After the trial, Byles asked Williams to come to his chambers, where he told him: "I sent for you to tell you that you did that case remarkably well. But it was no good; the facts were too strong. I prosecuted Rush for the murder of Mr Jermy, I defended Daniel Good, and I defended several other notable criminals when I was on the Norfolk Circuit; but, if it will be of any satisfaction to you, I may tell you that in my opinion you have to-day defended the greatest criminal that ever lived."[2]

Public reaction to crimes[edit]

Wilson's punishment, the first death sentence handed down to a woman by the Central Criminal Court in 14 years, drew little condemnation.[5] In the view of Harper's Weekly, "From the age of fourteen to that of forty-three her career was one of undeviating yet complex vice [...] She was as foul in life as bloody in hand, and she seems not to have spared the poison draught even to the partners of her adultery and sensuality. Hers was an undeviating career of the foulest personal vices and the most cold-blooded and systematic murders, as well as deliberate and treacherous robberies."[1] It was generally thought that Wilson was guilty of more crimes than the one she was convicted of. Harper's went on:

We speak without hesitation of her crimes as plural, because, adopting the language of Mr. Justice Byles with reference to the death of Mrs Soames, we not only 'never heard of a case in which it was more clearly proved that murder had been committed, and where the excruciating pain and agony of the victim were watched with so much deliberation by the murderer,' but also because the same high judicial authority, having access to the depositions in another case, pronounced, in words of unexampled gravity and significance, 'that he had no more doubt but that Mrs Atkinson was also murdered by Catherine Wilson than if he had seen the crime committed with his own eyes.' Nor did these two murders comprise the catalogue of her crimes. That she, who poisoned her paramour Mawer, again poisoned a second lover, one Dixon, robbed and poisoned Mrs Jackson, attempted the life of a third paramour named Taylor, and administered sulphuric acid to a woman in whose house she was a lodger, only in the present year – of all this there seems to be no reasonable doubt, though these several cases have received no regular criminal inquiry. Seven murders known, if not judicially proved, do not after all, perhaps, complete Catherine Wilson's evil career. And if any thing were wanted to add to the magnitude of these crimes it would be found, not only in the artful and devilish facility with which she slid herself into the confidence of the widow and the unprotected – not only in the slow, gradual way in which she first sucked out the substance of her victims before she administered, with fiendish coolness, the successive cups of death under the sacred character of friend and nurse – but in the atrocious malignity by which she sought to destroy the character and reputation of the poor creatures, and to fix the ignominy of suicide on the objects of her own robbery and murder.[1]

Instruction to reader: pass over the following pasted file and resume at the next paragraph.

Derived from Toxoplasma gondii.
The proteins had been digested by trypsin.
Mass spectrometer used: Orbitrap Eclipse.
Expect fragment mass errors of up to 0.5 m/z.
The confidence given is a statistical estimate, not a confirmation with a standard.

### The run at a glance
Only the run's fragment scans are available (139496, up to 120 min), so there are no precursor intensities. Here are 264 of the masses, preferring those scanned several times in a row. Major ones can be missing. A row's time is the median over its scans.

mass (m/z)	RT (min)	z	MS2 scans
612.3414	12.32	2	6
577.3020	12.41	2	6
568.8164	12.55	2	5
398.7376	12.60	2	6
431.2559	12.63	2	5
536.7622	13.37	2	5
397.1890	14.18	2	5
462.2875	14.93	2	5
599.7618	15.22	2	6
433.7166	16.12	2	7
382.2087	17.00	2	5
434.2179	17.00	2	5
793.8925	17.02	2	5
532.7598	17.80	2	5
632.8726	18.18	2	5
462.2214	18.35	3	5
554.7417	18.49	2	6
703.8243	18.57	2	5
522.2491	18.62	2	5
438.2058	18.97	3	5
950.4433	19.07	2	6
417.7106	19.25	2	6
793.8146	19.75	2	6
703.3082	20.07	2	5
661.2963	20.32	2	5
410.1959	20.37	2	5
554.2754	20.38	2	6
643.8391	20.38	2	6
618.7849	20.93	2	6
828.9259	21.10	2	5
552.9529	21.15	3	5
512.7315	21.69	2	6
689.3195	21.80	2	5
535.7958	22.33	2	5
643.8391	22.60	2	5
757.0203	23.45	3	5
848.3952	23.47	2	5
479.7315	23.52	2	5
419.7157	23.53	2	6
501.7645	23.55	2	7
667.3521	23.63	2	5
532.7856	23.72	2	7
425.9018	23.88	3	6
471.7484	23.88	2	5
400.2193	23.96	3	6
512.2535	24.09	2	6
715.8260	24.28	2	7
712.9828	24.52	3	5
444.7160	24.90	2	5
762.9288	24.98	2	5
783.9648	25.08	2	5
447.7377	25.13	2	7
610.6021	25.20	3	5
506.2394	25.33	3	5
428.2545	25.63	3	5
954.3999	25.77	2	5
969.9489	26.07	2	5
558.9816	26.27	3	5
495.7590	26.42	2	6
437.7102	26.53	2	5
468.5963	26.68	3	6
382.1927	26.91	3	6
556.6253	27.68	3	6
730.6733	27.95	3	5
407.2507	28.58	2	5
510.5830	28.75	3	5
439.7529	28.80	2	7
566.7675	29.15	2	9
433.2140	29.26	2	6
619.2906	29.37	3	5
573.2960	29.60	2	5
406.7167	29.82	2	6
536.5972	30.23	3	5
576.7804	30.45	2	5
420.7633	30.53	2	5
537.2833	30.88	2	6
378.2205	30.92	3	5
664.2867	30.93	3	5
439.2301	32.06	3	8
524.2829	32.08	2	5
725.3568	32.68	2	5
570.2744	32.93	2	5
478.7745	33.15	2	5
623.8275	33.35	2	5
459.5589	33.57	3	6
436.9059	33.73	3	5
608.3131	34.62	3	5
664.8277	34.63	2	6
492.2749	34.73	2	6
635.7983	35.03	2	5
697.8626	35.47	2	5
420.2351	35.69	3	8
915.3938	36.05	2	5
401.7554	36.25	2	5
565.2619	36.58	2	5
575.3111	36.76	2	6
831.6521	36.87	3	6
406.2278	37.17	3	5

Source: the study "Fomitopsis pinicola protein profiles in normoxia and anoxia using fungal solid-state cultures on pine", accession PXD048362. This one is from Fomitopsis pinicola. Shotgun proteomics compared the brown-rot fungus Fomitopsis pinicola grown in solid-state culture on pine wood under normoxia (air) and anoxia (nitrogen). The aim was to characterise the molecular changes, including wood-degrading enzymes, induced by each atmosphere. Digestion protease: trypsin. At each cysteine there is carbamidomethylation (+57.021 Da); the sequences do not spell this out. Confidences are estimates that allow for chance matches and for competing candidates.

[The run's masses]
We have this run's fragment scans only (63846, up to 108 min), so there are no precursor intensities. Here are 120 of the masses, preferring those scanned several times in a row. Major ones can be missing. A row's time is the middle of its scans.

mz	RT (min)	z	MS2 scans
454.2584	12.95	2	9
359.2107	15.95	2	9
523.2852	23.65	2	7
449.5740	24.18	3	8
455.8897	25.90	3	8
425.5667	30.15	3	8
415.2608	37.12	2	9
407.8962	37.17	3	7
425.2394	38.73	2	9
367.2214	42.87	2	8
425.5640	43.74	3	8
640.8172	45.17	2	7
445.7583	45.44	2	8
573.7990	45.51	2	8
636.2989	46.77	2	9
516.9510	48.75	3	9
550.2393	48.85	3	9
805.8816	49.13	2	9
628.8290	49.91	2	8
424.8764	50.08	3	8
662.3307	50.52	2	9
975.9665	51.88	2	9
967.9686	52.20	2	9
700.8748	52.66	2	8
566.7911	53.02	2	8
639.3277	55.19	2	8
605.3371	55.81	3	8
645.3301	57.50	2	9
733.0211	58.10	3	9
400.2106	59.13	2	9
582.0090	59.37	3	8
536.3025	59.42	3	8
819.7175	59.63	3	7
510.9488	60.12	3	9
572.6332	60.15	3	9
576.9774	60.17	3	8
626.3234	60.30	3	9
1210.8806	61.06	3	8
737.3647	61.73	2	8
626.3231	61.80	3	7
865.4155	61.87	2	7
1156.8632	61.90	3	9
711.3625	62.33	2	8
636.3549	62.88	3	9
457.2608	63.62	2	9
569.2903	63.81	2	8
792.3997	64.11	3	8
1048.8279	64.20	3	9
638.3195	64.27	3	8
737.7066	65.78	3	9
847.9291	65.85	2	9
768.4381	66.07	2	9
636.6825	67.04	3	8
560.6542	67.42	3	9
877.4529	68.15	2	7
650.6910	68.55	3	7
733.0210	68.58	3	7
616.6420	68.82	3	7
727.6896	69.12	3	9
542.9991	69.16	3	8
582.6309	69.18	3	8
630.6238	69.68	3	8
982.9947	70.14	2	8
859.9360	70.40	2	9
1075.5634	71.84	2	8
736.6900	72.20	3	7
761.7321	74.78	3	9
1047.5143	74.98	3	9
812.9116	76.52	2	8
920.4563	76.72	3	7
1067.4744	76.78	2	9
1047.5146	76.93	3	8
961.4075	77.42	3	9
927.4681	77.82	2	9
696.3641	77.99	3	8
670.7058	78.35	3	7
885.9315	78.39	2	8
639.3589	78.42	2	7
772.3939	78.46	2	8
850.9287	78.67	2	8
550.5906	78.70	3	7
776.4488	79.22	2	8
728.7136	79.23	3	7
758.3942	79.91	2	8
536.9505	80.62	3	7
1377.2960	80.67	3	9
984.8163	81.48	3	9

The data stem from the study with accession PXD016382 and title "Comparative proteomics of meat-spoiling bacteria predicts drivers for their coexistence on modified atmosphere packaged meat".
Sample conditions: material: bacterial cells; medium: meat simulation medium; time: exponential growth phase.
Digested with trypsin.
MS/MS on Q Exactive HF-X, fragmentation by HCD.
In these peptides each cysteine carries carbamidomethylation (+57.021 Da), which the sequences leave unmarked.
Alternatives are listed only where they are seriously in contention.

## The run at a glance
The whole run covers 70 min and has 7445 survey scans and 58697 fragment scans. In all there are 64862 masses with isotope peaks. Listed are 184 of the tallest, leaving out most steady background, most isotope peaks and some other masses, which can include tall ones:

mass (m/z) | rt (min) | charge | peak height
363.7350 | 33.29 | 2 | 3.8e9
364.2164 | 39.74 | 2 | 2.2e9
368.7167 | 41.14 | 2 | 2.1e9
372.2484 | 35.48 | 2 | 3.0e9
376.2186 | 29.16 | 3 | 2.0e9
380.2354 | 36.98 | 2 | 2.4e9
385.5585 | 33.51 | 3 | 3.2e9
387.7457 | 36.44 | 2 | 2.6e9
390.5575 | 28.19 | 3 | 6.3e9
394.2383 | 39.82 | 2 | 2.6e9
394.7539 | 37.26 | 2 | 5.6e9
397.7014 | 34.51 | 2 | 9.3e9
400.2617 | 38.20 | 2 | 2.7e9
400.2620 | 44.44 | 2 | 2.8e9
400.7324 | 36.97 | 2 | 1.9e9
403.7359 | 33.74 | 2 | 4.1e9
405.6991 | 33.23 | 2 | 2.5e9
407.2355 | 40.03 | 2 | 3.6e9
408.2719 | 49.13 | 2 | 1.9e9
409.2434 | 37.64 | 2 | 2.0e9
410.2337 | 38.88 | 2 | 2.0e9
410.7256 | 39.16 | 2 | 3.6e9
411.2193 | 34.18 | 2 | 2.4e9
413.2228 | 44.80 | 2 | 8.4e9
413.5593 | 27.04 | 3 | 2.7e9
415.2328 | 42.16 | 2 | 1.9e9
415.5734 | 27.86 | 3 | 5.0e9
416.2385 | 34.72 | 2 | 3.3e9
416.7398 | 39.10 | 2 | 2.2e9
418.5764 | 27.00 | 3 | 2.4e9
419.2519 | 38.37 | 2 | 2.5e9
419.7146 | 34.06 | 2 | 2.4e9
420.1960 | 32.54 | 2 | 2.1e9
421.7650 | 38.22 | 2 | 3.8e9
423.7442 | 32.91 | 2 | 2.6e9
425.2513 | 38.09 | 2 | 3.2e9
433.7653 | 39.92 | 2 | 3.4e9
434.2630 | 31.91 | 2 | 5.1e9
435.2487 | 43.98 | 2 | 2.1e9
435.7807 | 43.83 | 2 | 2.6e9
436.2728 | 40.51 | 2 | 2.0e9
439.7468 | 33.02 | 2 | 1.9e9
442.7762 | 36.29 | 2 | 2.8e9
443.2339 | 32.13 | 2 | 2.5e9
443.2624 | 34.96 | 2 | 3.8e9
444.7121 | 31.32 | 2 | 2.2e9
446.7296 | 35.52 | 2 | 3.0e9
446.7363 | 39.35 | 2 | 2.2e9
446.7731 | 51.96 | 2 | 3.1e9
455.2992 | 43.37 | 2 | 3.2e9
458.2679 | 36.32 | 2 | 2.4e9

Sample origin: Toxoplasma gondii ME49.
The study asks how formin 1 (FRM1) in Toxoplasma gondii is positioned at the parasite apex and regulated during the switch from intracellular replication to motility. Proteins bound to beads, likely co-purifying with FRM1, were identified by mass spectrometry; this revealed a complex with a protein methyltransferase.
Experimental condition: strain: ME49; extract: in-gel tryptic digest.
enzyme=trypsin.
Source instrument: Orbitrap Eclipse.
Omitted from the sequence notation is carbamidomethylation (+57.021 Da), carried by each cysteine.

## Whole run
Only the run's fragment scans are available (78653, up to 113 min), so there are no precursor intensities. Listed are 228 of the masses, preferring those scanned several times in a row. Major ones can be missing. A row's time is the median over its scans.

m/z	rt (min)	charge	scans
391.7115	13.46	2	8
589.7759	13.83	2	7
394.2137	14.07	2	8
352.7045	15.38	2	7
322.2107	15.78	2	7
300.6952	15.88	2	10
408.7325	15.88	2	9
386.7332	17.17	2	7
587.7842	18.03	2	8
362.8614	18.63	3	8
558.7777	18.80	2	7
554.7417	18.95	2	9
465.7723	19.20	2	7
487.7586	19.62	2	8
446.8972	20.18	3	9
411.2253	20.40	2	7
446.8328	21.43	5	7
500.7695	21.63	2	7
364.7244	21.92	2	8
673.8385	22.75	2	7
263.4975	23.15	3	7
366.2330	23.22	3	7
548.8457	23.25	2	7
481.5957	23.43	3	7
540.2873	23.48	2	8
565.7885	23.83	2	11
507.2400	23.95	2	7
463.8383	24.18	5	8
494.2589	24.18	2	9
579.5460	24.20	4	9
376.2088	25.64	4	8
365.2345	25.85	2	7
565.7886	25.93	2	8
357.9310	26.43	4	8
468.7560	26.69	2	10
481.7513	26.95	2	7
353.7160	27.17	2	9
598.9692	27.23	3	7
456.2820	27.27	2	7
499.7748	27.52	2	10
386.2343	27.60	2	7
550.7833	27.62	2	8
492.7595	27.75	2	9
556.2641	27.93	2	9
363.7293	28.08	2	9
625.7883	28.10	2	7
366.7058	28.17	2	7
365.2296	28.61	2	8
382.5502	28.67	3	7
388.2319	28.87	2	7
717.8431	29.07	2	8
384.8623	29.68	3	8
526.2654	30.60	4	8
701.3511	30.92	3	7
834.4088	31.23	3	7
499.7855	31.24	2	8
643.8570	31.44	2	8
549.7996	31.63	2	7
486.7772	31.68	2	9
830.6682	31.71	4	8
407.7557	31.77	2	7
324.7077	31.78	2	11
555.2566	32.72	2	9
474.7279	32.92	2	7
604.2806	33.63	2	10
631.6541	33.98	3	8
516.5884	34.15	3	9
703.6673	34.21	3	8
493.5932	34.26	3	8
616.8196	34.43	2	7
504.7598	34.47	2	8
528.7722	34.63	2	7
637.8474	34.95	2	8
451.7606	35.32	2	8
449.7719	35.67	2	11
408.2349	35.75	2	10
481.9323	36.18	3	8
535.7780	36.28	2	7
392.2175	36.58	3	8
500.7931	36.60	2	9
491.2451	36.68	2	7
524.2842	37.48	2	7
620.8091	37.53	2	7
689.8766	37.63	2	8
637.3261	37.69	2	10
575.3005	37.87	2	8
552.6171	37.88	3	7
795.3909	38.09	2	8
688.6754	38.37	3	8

See also[edit]

References[edit]

  1. ^ a b c Harper's Weekly, 22 November 1862
  2. ^ a b c d e f g Montagu Williams (1890). "VII". Leaves of a Life. Houghton, Mifflin. 
  3. ^ a b c Real Crime[dead link]
  4. ^ Beadle, Jeremy; Harrison, Ian (2008). Firsts, Lasts & Onlys Crime. Anova Books. p. 71. ISBN 978-1-905798-04-9. 
  5. ^ "Execution at the Old Bailey." Times [London, England] 21 October 1862: 5. The Times Digital Archive. Web. 20 Nov 2012:“...not a single effort was made in her behalf in any quarter whatever...to arrest or divert the course of justice...not a finger was raised to deprecate a just retribution."

External links[edit]